Impact on Oral and General Health
Lack of adequate dentition or tooth loss can have detrimental and undesirable impacts on the general and overall health conditions of a person. It is known to impact the oral health of a person in the ways listed below:
As discussed earlier, a lack of the appropriate number of teeth can hamper the digestion process by making it difficult to chew or bite the food. This severely affects even your diet, because you are going to have to be picky and selective and choose the ones that are easy to break and gulp down.
Modifies the physiology of the mouth
Edentulism is also known to weaken the upper and lower jaw bones. It also leads to a condition that causes the breaking down of the jaw bone that remains after the teeth removal, also scientifically called residual ridge resorption. It leads to a reduction in the size of the jaw containing the sockets to hold the teeth in place.
Determinant of oral health
Saliva plays multiple functions inside the mouth, one of them being protective in nature. When the mouth starts to produce lesser amounts of saliva, the safety of the mouth and the body is compromised also possibly leading to tooth loss.
Other Issues with Tooth Loss
Just when you thought you knew all the problems that can follow tooth loss, we have some more for you:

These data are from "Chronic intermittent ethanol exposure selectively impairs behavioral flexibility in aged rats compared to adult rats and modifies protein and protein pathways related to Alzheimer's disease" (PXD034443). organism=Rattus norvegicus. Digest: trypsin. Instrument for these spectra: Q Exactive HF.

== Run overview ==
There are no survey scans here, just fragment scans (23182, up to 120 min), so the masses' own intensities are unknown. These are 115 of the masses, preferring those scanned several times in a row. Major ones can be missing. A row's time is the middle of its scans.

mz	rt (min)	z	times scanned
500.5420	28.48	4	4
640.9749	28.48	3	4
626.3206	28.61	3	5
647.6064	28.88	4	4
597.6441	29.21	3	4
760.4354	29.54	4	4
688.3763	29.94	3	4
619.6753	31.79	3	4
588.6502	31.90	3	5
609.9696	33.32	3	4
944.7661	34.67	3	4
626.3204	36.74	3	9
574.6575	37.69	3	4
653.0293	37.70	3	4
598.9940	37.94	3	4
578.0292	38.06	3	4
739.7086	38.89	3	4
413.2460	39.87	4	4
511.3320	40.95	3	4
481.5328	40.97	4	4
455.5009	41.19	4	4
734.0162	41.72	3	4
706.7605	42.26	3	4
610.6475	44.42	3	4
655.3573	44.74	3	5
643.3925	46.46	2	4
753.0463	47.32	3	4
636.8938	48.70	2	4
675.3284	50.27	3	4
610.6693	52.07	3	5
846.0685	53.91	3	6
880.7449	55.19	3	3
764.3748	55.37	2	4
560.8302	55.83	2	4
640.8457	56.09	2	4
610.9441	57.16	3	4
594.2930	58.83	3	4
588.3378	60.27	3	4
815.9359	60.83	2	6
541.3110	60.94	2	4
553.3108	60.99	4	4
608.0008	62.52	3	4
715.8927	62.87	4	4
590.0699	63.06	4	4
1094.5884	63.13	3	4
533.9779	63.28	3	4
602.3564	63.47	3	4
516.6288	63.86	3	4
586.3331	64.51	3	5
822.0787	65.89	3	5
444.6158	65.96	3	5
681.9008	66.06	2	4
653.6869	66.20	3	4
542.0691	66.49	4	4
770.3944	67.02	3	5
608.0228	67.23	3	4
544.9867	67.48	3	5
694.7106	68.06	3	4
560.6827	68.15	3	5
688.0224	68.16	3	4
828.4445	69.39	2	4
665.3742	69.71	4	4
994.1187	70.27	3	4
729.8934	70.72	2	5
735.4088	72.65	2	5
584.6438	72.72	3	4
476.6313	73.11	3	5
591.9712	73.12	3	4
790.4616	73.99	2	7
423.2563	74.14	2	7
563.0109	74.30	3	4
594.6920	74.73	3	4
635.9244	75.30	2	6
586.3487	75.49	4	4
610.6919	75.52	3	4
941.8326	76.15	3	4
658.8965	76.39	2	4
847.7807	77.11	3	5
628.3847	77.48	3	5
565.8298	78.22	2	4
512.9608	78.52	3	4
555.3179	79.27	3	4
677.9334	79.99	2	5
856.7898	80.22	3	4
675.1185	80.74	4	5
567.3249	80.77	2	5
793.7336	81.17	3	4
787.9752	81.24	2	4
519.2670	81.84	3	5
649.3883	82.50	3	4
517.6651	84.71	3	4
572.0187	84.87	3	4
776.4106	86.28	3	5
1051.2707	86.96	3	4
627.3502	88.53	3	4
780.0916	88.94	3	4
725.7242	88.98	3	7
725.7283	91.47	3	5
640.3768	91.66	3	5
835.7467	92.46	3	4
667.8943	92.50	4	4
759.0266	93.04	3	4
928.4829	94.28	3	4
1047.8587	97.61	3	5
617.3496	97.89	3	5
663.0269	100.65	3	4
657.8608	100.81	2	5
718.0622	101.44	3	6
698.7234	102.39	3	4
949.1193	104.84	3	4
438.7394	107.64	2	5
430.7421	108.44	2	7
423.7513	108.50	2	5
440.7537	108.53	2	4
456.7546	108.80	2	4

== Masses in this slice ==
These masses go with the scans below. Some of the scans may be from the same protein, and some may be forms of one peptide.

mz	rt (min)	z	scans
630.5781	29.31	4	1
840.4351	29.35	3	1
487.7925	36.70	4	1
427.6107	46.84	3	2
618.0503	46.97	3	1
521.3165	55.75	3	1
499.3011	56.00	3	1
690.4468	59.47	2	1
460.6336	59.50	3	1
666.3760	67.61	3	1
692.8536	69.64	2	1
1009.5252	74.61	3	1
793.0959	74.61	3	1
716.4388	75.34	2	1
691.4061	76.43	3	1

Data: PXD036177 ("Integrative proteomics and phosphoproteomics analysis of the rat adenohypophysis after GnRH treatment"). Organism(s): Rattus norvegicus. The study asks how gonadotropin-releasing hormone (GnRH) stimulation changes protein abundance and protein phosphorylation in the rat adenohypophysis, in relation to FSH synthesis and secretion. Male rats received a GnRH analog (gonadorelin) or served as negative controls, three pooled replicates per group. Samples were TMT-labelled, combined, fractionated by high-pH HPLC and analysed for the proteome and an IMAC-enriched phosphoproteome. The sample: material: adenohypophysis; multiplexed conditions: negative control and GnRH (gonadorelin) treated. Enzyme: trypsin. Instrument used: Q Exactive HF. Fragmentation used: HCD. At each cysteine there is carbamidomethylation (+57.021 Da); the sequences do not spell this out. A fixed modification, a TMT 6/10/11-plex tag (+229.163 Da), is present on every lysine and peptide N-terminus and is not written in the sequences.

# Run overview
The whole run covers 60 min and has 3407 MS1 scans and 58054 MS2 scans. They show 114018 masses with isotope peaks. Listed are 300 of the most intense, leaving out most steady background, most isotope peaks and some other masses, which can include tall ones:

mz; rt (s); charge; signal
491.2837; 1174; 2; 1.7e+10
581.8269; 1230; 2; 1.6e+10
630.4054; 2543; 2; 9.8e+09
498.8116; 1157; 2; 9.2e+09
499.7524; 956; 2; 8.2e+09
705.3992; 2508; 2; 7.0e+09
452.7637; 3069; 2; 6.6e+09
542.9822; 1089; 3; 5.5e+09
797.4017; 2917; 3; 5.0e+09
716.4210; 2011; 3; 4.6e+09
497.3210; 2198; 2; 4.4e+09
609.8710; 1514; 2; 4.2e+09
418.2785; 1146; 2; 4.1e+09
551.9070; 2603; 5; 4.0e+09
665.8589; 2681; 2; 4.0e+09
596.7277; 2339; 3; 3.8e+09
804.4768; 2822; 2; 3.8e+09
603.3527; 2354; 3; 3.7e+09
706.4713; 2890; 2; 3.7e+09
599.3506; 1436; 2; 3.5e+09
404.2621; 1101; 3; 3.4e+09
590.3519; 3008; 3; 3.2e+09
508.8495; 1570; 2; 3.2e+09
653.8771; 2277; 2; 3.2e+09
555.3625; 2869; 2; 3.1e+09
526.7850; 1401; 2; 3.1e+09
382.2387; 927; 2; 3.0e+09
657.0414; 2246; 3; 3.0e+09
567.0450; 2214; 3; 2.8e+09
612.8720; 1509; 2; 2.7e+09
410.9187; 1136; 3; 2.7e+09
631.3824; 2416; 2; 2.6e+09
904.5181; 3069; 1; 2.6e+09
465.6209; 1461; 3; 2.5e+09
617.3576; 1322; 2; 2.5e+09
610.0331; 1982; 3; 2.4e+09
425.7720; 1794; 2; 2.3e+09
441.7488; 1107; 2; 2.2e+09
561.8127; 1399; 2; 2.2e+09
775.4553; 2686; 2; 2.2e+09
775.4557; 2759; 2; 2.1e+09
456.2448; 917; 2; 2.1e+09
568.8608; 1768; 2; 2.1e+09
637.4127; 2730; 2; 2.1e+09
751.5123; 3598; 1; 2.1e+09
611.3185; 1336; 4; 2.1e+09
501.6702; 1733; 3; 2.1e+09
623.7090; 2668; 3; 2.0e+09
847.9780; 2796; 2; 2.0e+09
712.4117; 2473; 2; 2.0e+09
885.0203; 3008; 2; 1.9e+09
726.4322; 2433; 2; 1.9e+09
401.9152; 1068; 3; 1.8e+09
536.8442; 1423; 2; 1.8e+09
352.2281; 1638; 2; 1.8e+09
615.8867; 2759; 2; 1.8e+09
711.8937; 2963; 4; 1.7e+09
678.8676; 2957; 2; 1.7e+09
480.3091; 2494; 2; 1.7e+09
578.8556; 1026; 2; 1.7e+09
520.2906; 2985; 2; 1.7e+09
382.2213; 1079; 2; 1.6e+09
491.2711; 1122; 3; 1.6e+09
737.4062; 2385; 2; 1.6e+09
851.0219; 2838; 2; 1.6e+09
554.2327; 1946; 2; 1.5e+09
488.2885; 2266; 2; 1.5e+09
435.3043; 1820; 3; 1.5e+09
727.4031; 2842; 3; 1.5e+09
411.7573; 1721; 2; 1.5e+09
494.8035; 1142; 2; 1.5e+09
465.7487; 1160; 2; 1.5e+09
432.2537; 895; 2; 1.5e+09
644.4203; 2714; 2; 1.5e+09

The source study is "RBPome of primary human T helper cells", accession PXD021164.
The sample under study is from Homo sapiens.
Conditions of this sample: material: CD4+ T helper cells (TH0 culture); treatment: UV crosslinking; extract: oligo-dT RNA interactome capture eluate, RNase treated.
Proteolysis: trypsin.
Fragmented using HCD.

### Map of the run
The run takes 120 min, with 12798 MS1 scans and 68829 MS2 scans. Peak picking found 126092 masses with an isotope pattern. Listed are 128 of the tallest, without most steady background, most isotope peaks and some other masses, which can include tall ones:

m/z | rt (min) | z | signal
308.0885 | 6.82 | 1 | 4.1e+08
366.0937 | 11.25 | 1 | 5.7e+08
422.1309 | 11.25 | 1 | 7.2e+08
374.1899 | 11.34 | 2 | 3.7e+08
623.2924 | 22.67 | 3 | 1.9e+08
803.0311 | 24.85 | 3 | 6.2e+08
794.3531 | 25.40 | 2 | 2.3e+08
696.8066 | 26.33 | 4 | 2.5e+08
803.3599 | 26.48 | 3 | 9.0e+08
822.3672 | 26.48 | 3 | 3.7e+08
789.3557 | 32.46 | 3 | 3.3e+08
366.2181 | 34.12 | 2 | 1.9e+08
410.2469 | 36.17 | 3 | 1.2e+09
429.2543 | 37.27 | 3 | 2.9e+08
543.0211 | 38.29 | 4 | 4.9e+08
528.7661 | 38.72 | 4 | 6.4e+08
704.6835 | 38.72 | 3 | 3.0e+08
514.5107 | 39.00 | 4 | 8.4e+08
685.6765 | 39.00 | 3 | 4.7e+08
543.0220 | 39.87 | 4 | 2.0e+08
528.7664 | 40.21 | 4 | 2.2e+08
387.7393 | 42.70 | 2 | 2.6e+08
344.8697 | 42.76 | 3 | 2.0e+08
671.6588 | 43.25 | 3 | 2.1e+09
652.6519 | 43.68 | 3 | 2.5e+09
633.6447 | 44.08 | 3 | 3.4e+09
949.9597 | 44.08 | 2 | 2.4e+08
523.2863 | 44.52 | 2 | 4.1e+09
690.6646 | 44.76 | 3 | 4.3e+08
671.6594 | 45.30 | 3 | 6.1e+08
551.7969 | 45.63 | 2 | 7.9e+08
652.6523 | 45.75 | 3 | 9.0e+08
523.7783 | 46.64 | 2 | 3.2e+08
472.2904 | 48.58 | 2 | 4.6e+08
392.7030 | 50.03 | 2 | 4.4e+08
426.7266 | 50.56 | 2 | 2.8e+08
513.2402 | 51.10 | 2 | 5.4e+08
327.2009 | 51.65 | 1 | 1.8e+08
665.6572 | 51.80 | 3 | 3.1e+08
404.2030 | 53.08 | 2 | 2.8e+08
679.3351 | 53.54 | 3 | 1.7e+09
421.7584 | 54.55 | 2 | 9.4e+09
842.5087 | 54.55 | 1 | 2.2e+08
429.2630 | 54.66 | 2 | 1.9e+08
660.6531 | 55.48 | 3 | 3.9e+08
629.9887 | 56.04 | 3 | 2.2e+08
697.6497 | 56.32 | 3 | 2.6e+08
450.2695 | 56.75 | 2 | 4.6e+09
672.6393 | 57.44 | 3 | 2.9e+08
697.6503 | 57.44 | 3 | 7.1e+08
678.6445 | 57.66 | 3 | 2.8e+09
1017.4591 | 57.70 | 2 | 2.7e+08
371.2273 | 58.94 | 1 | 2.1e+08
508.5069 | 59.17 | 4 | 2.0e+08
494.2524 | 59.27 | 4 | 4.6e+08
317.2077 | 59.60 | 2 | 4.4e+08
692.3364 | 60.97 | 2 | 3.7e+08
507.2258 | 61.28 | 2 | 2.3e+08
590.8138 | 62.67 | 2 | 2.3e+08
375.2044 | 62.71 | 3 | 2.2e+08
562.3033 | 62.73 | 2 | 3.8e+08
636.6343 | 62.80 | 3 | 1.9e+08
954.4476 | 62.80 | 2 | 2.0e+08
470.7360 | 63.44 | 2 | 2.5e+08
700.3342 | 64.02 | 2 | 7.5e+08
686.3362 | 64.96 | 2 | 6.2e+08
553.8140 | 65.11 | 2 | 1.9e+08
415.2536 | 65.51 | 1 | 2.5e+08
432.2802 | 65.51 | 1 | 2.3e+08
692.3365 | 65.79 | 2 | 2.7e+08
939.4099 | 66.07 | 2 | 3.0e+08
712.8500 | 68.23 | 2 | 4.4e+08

- Reduction in the intake of healthy and clean foods such as fruits and vegetables.
- Increases the chances of pancreatic cancer and ulcers concerning the digestive system.
- It may lead to noninsulin-dependent diabetes.
- Causes sleep apnoea, a breathing disorder experienced during sleep, might also be fatal.
Furthermore, people with edentulism usually prefer eating fast foods that take much lesser effort to chew. These food items are known to contain high cholesterol levels, which can lead to obesity and coronary disease.
Preventing tooth loss might not always be possible. But there are obvious methods that can help you keep gum diseases and other oral health diseases at bay, which will delay the process of tooth loss before time: